A professor stood before his class of 20 senior organic biology students, about to hand out the final exam.
“I want to say that it’s been a pleasure teaching you this semester. I know you’ve all worked extremely hard and many of you are off to medical school after summer. So that no one gets their GPA messed up because they might have been celebrating a bit too much this week, anyone who would like to opt out of the final exam today will receive a “B” for the course.”
There was much rejoicing amongst the class as students got up, passed by the professor to thank him and sign out on his offer. As the last taker left the room, the professor looked out over the handful of remaining students and asked, “Any one else? This is your last chance.” One final student rose up and took the offer.
The professor closed the door and took attendance of those students remaining. “I’m glad to see you believe in yourself.” He said. “You all have “A’s.”
Too often, we’re content to settle for second best. A lot of students would be thrilled to settle for a “B” (“That’s better than I usually get.” “That’s doing better than most of the others I know.”). And most students, I think, would rather get a “B” with little time spent studying, than to make the effort it takes to get an “A”.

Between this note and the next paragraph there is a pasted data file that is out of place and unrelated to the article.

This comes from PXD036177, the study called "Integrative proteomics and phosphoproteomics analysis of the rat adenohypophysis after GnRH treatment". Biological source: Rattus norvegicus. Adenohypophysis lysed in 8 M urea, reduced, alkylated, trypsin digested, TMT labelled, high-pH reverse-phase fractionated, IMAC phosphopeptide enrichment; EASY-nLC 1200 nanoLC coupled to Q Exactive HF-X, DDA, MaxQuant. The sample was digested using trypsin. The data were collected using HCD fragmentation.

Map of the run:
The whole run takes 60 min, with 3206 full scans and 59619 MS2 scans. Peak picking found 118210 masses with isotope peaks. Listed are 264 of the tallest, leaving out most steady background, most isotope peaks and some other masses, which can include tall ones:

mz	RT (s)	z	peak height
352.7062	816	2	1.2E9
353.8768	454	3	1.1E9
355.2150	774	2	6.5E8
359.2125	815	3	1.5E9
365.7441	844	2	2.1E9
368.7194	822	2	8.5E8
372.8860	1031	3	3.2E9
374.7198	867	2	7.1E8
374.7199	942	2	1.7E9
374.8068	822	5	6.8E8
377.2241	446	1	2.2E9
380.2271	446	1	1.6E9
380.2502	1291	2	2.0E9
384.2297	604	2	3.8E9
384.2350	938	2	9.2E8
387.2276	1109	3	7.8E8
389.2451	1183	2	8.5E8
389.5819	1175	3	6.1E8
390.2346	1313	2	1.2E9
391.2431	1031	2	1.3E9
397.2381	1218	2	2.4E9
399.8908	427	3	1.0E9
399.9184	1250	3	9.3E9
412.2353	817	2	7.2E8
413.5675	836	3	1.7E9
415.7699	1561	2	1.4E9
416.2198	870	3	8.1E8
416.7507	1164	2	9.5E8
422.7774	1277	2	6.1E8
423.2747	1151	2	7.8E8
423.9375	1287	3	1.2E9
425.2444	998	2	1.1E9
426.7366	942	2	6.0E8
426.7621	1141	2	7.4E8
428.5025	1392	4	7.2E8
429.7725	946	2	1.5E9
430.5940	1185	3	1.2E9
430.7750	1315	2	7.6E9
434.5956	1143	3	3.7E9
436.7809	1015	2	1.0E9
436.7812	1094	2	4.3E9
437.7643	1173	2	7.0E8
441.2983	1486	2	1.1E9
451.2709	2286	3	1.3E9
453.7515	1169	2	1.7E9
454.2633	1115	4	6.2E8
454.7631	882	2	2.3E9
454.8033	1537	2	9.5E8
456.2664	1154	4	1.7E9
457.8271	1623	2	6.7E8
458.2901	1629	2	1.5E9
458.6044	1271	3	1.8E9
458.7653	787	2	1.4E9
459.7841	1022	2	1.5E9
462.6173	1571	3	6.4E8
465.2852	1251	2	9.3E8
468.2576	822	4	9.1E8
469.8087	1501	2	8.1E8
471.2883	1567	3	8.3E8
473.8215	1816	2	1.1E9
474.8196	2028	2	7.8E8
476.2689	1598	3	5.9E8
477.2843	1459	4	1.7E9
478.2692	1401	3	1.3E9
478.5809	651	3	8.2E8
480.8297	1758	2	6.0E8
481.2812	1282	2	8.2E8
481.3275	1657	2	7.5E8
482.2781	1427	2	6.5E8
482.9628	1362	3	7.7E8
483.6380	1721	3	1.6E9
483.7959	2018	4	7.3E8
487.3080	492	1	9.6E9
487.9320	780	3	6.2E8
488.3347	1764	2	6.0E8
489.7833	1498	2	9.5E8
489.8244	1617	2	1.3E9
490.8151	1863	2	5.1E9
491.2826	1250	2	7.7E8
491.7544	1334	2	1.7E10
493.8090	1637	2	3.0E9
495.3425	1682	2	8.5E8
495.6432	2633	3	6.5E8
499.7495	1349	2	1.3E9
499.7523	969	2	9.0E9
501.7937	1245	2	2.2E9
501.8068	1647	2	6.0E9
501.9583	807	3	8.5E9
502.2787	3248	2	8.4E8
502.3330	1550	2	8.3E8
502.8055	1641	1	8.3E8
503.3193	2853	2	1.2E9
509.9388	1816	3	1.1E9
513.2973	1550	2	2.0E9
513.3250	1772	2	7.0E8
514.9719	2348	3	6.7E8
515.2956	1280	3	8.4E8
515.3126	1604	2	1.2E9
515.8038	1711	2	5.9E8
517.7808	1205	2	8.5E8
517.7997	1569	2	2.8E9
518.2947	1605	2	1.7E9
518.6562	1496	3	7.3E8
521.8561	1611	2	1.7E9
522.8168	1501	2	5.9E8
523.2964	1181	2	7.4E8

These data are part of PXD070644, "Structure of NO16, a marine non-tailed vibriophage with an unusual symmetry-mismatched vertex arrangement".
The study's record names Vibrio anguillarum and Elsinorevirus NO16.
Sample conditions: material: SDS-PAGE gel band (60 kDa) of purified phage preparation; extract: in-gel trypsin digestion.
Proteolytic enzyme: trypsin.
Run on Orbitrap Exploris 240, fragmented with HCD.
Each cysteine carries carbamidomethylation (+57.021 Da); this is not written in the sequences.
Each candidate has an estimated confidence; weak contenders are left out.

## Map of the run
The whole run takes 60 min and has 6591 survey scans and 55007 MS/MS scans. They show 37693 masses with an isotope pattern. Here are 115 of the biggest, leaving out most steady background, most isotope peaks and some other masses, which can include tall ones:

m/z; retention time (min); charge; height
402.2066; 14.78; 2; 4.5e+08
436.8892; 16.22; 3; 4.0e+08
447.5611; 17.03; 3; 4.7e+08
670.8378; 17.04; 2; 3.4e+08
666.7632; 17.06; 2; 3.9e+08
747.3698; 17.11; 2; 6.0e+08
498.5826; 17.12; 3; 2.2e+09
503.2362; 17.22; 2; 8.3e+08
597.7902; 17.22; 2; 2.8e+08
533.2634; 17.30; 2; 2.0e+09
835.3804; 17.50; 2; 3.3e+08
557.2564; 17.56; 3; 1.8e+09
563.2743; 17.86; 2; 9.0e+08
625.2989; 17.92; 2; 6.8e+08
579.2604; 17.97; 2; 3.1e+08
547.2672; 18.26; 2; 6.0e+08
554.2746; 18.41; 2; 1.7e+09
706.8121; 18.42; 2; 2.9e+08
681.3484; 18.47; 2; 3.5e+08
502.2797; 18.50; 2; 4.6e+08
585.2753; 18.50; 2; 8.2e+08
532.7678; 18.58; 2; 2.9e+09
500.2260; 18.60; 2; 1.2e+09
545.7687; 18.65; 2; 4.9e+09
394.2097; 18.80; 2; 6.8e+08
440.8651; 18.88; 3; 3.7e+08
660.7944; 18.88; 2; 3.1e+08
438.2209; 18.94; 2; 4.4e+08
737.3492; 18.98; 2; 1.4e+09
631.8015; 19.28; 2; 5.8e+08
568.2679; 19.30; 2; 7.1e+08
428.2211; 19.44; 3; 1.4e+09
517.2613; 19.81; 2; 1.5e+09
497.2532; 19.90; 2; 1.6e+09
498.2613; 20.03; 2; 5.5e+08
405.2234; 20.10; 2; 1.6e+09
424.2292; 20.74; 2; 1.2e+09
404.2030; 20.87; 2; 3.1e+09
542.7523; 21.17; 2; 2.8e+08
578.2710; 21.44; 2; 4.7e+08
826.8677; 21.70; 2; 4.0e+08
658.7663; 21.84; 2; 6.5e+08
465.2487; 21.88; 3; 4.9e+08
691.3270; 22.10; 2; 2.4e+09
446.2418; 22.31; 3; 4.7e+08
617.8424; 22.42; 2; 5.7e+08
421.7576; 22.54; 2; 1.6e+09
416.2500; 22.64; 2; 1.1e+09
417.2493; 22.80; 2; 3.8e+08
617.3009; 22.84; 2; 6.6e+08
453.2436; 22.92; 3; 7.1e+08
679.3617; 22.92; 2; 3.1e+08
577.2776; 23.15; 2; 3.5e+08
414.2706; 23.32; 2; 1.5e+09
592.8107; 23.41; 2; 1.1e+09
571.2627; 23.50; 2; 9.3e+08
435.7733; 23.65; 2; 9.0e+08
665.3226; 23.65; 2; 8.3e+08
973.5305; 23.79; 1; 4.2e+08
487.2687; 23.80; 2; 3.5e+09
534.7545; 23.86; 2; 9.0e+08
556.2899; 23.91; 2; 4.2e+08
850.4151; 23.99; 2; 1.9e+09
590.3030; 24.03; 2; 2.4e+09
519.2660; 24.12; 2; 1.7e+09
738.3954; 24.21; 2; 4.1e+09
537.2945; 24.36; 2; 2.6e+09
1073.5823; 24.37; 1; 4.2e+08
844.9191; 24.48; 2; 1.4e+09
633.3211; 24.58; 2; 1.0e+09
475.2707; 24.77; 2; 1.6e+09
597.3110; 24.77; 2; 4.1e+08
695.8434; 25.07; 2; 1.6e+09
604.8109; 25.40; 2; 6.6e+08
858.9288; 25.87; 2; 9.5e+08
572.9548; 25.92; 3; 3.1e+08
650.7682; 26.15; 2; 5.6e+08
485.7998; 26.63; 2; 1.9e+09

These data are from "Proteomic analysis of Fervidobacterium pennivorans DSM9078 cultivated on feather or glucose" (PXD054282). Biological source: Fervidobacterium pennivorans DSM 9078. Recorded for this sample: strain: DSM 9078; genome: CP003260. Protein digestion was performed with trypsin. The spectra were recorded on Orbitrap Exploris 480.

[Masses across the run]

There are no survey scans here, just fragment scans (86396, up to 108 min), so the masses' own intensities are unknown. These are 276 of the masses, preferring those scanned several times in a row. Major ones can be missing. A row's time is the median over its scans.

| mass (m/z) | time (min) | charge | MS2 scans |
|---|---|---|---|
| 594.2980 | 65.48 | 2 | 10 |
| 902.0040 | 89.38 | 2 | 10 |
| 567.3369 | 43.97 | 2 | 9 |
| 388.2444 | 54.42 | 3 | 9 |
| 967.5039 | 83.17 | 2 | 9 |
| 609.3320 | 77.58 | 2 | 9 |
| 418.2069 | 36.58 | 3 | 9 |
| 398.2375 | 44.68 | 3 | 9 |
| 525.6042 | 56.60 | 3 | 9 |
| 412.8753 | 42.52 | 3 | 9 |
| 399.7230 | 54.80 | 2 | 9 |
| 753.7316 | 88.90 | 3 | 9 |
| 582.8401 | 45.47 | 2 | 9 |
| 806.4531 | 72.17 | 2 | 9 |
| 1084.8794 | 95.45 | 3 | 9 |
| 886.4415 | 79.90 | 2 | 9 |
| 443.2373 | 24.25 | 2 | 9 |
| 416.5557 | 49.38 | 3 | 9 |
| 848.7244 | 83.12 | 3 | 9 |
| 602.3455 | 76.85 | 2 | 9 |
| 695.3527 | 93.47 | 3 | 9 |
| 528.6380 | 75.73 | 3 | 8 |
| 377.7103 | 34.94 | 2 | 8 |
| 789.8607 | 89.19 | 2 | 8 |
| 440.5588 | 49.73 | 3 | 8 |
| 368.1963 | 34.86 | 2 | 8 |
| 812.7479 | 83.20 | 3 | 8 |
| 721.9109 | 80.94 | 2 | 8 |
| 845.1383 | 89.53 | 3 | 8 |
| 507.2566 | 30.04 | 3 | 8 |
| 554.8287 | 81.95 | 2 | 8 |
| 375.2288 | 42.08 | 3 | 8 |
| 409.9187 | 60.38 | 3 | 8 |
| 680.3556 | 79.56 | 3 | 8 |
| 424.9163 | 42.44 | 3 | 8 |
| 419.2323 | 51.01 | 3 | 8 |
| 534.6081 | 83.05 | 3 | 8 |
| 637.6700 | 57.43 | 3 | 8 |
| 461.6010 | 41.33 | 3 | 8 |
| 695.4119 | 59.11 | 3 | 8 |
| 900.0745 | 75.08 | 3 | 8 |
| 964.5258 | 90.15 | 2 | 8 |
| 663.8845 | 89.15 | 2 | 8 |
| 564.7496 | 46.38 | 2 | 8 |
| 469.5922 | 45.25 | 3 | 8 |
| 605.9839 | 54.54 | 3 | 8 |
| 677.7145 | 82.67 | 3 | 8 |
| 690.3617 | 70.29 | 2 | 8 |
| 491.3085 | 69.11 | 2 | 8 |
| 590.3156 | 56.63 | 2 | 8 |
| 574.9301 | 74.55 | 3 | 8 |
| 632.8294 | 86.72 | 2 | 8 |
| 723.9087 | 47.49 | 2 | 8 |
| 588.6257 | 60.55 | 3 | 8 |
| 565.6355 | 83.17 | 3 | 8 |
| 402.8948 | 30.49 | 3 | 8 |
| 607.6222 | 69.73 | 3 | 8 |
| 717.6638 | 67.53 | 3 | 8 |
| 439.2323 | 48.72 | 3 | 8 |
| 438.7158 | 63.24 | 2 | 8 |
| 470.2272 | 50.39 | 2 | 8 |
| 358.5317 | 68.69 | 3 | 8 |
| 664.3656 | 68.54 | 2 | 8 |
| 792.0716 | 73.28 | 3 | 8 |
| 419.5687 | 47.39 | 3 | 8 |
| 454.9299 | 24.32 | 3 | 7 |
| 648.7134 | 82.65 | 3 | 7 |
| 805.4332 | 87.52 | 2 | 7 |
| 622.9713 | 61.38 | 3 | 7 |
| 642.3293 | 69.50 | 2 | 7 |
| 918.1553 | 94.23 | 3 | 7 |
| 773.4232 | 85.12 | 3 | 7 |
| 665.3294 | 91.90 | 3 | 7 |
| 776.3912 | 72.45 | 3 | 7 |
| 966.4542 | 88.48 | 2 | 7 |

A lot of us are content to settle for second best in our spiritual lives as well. We’re close to God (at least closer than many people we know), but we aren’t willing to take the time and the effort to have the kind of relationship we know God wants us to have.
The biggest problem with settling for second best is that we miss out on that which is best.
“As Jesus and his disciples were on their way, he came to a village where a woman named Martha opened her home to him. She had a sister called Mary, who sat at the Lord’s feet listening to what he said. But Martha was distracted by all the preparations that had to be made. She came to him and asked, ‘Lord, don’t you care that my sister has left me to do the work by myself? Tell her to help me!’ ‘Martha, Martha,’ the Lord answered, ‘you are worried and upset about many things, but only one thing is needed. Mary has chosen what is better, and it will not be taken away from her.’ ” (Luke 10:42).
What Martha was doing was good (second best, even), but “Mary has chosen what is better.” May we always seek out and choose “what is better” in our relationship with God!
Alan Smith www.TFTD-online.com
Thanks to thought-for-the-day